Academic journal article Journal of Sustainable Development

Slum Housing Conditions and Eradication Practices in Some Selected Nigerian Cities

Academic journal article Journal of Sustainable Development

Slum Housing Conditions and Eradication Practices in Some Selected Nigerian Cities

Article excerpt


This paper reviews the state of urban slums in Nigeria and attempts to explicate the issues that arise from the approach of slum eradication in some selected cities (Lagos, Port Harcourt, Abuja and Jos). A wide range of secondary source material was collected and analysed thematically. The analysis affirms that the slumming process in the four cities is significantly accounted for, by rising urbanisation. In Lagos and Port Harcourt cities the urbanisation appears to be linked to the industrialisation process but this is not the case in Abuja and Jos. However, some factors were found to be common in the slumming process of the four cities such as: One, the rising population which is increasing the demand for urban services. Two, there is acute shortage in the supply of adequate housing for the low-come and poor households. Lastly, there is inadequate arrangement for the effective management of urban growth and expansion. Other issues identified are: the absence of mechanisms for the prevention of slum formation; a preference for the demolition of slums by authorities as opposed to their improvement; a wide practice of implementing eviction on short notice; and in most instances, government authorities have failed to provide adequate alternative shelter to evicted households. These findings clearly indicate that the subsisting housing and urban development policies leave gaps for such flawed practices. Accordingly, policy recommendations and suggestions for empirical study are made.

Keywords: slums, housing, slums eradication, force eviction, slum demolition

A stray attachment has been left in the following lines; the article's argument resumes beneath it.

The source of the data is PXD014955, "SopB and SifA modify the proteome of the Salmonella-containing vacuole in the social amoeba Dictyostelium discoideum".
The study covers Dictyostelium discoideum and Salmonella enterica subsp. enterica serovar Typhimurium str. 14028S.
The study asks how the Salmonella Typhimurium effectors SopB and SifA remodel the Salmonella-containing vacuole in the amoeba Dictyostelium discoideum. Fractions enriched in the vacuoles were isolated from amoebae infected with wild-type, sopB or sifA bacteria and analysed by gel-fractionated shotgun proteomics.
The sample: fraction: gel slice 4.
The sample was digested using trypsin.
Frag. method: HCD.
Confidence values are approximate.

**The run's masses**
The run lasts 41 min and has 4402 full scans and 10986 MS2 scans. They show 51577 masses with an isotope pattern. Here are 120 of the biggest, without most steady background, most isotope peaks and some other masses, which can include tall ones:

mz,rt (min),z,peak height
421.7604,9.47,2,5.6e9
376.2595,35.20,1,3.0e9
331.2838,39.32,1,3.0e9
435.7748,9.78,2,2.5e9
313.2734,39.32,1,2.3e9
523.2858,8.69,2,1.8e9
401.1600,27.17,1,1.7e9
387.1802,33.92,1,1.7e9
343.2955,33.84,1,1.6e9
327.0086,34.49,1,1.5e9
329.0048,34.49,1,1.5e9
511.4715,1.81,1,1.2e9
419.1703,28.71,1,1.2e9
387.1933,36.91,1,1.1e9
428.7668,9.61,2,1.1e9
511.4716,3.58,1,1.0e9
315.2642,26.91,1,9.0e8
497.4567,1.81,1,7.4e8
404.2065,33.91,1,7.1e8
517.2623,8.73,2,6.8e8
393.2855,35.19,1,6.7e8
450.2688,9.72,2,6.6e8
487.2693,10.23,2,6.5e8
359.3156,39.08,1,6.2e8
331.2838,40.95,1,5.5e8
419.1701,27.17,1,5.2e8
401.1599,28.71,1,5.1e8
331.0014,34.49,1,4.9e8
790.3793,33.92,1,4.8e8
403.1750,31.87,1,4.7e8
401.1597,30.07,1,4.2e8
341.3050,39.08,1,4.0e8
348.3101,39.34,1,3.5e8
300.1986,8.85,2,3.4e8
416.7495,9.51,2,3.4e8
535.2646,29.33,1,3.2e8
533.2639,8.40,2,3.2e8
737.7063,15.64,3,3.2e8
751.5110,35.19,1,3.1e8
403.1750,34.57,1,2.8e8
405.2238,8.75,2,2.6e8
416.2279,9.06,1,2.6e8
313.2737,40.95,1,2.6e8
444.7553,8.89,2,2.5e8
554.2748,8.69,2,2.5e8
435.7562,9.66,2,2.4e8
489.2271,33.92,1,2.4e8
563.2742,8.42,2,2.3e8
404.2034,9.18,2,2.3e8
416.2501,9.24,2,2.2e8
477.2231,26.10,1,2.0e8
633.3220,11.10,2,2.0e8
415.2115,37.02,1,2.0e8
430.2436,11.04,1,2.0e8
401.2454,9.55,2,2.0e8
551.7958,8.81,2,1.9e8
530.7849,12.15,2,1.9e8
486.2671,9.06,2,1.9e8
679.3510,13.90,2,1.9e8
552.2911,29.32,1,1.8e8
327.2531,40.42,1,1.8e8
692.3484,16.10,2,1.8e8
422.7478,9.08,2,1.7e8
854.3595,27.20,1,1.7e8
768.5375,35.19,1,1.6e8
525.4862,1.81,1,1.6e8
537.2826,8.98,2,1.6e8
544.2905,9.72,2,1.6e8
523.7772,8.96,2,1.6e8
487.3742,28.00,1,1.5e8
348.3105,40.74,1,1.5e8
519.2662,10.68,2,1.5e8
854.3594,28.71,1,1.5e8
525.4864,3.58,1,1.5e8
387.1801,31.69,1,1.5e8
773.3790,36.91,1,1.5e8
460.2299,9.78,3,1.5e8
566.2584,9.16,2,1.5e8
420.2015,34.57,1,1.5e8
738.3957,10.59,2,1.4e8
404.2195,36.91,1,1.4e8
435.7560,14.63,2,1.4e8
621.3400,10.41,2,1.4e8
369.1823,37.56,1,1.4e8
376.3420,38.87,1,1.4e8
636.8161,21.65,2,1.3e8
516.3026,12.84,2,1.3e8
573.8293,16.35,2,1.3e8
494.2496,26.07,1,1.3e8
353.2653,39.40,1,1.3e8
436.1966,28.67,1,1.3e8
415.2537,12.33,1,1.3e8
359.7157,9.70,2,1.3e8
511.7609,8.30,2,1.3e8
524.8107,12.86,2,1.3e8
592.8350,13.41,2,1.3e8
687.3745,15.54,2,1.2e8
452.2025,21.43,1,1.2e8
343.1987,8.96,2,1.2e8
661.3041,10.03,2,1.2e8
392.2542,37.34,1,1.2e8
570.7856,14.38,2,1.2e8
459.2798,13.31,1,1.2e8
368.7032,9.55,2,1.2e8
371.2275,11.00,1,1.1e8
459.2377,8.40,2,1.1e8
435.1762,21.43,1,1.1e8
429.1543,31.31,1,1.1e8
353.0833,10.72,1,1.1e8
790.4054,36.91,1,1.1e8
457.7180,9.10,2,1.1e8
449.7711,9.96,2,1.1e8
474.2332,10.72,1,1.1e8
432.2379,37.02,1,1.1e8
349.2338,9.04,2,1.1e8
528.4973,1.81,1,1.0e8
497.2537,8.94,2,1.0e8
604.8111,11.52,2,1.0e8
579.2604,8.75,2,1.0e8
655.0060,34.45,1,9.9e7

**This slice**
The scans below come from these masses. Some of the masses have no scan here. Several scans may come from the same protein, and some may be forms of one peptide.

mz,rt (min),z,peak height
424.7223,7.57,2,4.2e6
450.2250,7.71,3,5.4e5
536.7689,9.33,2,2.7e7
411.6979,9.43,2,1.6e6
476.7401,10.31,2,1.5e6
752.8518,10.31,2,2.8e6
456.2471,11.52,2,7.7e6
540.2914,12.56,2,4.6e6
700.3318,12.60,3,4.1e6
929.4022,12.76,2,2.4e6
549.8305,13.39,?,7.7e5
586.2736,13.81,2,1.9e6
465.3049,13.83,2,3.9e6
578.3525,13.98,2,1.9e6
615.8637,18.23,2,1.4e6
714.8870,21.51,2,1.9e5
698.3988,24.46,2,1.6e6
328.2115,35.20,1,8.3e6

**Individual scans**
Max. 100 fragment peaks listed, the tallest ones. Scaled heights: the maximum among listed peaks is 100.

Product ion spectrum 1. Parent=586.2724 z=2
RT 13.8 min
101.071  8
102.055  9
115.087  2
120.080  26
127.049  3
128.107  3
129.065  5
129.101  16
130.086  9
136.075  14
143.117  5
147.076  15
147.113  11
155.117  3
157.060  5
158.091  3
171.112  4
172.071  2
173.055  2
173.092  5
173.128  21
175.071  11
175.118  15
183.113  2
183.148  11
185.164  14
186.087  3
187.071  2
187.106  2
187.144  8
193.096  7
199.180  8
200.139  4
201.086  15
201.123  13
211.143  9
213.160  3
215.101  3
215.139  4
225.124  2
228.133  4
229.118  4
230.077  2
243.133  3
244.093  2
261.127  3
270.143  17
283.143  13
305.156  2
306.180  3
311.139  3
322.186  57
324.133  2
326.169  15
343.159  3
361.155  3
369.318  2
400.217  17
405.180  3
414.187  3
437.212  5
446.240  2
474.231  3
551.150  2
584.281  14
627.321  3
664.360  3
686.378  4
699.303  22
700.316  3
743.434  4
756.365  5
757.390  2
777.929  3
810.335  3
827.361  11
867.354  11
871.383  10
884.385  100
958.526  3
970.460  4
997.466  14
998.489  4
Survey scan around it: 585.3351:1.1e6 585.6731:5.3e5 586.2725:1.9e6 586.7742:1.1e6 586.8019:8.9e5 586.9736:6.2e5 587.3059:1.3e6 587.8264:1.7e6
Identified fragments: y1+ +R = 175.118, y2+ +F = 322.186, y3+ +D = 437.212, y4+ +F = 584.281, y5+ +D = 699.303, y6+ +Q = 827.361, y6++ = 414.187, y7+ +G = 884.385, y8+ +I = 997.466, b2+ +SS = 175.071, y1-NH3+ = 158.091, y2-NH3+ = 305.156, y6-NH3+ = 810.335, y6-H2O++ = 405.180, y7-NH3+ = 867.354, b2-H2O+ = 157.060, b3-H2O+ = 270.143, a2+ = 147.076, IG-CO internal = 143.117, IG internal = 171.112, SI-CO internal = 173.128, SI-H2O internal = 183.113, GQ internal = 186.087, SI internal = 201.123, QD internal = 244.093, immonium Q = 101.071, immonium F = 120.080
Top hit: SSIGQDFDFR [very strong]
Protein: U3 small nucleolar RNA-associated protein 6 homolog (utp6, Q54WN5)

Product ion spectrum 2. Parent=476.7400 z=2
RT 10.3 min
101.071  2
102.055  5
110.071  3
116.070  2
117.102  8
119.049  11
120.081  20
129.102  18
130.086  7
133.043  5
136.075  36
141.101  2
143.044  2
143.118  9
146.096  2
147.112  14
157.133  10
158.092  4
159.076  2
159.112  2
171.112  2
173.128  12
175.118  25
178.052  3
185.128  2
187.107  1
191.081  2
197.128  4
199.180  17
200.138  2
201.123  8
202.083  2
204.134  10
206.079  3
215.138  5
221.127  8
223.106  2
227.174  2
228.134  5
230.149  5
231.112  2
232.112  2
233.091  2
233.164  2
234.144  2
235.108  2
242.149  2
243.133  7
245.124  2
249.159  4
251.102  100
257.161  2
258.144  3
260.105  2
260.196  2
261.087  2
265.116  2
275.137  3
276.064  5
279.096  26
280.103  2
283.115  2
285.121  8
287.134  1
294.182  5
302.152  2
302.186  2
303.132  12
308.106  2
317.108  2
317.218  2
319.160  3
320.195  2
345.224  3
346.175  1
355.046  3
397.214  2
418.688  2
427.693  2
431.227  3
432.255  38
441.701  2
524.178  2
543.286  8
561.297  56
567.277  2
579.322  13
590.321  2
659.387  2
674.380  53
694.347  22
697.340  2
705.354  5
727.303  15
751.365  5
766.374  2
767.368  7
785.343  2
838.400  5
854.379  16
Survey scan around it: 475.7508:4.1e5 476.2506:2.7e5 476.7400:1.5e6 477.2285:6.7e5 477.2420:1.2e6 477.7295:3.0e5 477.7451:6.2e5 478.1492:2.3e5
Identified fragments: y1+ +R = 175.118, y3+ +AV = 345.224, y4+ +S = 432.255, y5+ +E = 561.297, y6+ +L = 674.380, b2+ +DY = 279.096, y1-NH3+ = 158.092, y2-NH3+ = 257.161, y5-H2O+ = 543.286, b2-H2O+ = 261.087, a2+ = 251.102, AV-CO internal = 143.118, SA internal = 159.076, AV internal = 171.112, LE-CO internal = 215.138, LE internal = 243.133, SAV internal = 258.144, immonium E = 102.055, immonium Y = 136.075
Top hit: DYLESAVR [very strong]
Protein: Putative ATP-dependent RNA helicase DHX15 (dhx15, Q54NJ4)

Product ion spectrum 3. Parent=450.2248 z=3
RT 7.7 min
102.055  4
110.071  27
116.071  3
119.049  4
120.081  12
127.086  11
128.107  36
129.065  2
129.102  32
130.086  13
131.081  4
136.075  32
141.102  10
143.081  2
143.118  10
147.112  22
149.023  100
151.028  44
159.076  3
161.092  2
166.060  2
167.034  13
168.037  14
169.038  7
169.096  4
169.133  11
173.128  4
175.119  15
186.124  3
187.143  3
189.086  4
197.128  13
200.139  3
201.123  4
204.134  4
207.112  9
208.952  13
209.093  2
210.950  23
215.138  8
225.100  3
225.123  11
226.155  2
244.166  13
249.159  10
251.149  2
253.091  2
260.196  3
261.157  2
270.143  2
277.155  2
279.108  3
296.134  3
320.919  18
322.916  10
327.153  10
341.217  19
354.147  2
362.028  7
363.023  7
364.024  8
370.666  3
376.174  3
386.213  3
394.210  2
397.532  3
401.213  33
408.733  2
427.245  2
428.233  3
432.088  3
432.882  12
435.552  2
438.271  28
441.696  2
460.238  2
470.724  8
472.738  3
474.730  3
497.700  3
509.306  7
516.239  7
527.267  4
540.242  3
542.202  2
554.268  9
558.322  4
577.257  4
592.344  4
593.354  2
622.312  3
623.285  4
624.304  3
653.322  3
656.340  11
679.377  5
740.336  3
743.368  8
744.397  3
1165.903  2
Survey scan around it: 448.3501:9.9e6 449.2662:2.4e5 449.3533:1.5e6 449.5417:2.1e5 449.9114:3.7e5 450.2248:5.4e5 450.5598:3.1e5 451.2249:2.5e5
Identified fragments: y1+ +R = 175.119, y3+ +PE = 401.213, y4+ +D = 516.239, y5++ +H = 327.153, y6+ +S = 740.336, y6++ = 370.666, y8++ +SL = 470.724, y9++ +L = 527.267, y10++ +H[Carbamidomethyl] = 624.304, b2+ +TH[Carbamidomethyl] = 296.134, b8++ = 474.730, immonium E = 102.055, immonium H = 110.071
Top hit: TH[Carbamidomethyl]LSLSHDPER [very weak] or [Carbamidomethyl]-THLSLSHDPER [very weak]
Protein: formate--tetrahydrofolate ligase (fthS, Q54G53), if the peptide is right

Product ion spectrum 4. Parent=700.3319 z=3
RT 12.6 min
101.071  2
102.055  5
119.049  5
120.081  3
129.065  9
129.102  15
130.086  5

1. Introduction

This paper reviews the state of urban slums in Nigeria as a whole, and the issues that arise from the approach to slum eradication in some selected cities - Lagos, Port Harcourt, Abuja and Jos. The study is especially concern with the attempts to eradicate slums by government authorities, the issues that arise and their policy implication. Slumming conditions have become a global concern and one key factor that is driving such development is rapid urbanisation. Rapid urbanisation is now a global concern and Davis (2004 5, 6) in his paper - Planet of Slums - captured the problem: one, that the earth has urbanised even faster than originally predicted by Thomas Malthus in 1972. For instance, there were 86 cities in the world in 1950 with a population over one million. Today, there are about 550 cities; two, cities are growing phenomenally and have now absorbed nearly two-thirds of the global population. And, indeed, the urban population (3.2 billion) as of 2006 was already larger than the total population of the world in 1960; three, the global country side was estimated at 3.2 billion in 2006. This has been shrinking and it is anticipated that this will continue in such a manner that cities would account for about 10 billion of the world's population in 2050; finally, by 2050, it is anticipated that 95 per cent of the world's population will reside in the urban areas of the developing countries.

Accordingly, the developing countries will face a crisis of urbanisation. Indeed, the crisis is already manifesting in the sub-Sahara African region where countries are faced with the shortage of good housing, urban infrastructure deficiency, urban poverty (Habitat International Coalition - HIC, 2006 p.13; 2009 p.14), growing urban populations, prevalence of informal housing practices and poor housing conditions (International Housing Coalition, 2009 p.11). The urban population is rising (see Table One) among the sub-Sahara African countries; already, between 75 and 99 percent of urban residents in many African cities live in squalid slums of ramshackle housing (IHC, 2006 p.13; 2007 p. 11). Further, the urbanisation experience in Africa is creating hardship for urban residents as it appears not to have a positive relationship with the economic growth. This is contrary to the experience of urbanisation in today's developed world over the nineteenth century. …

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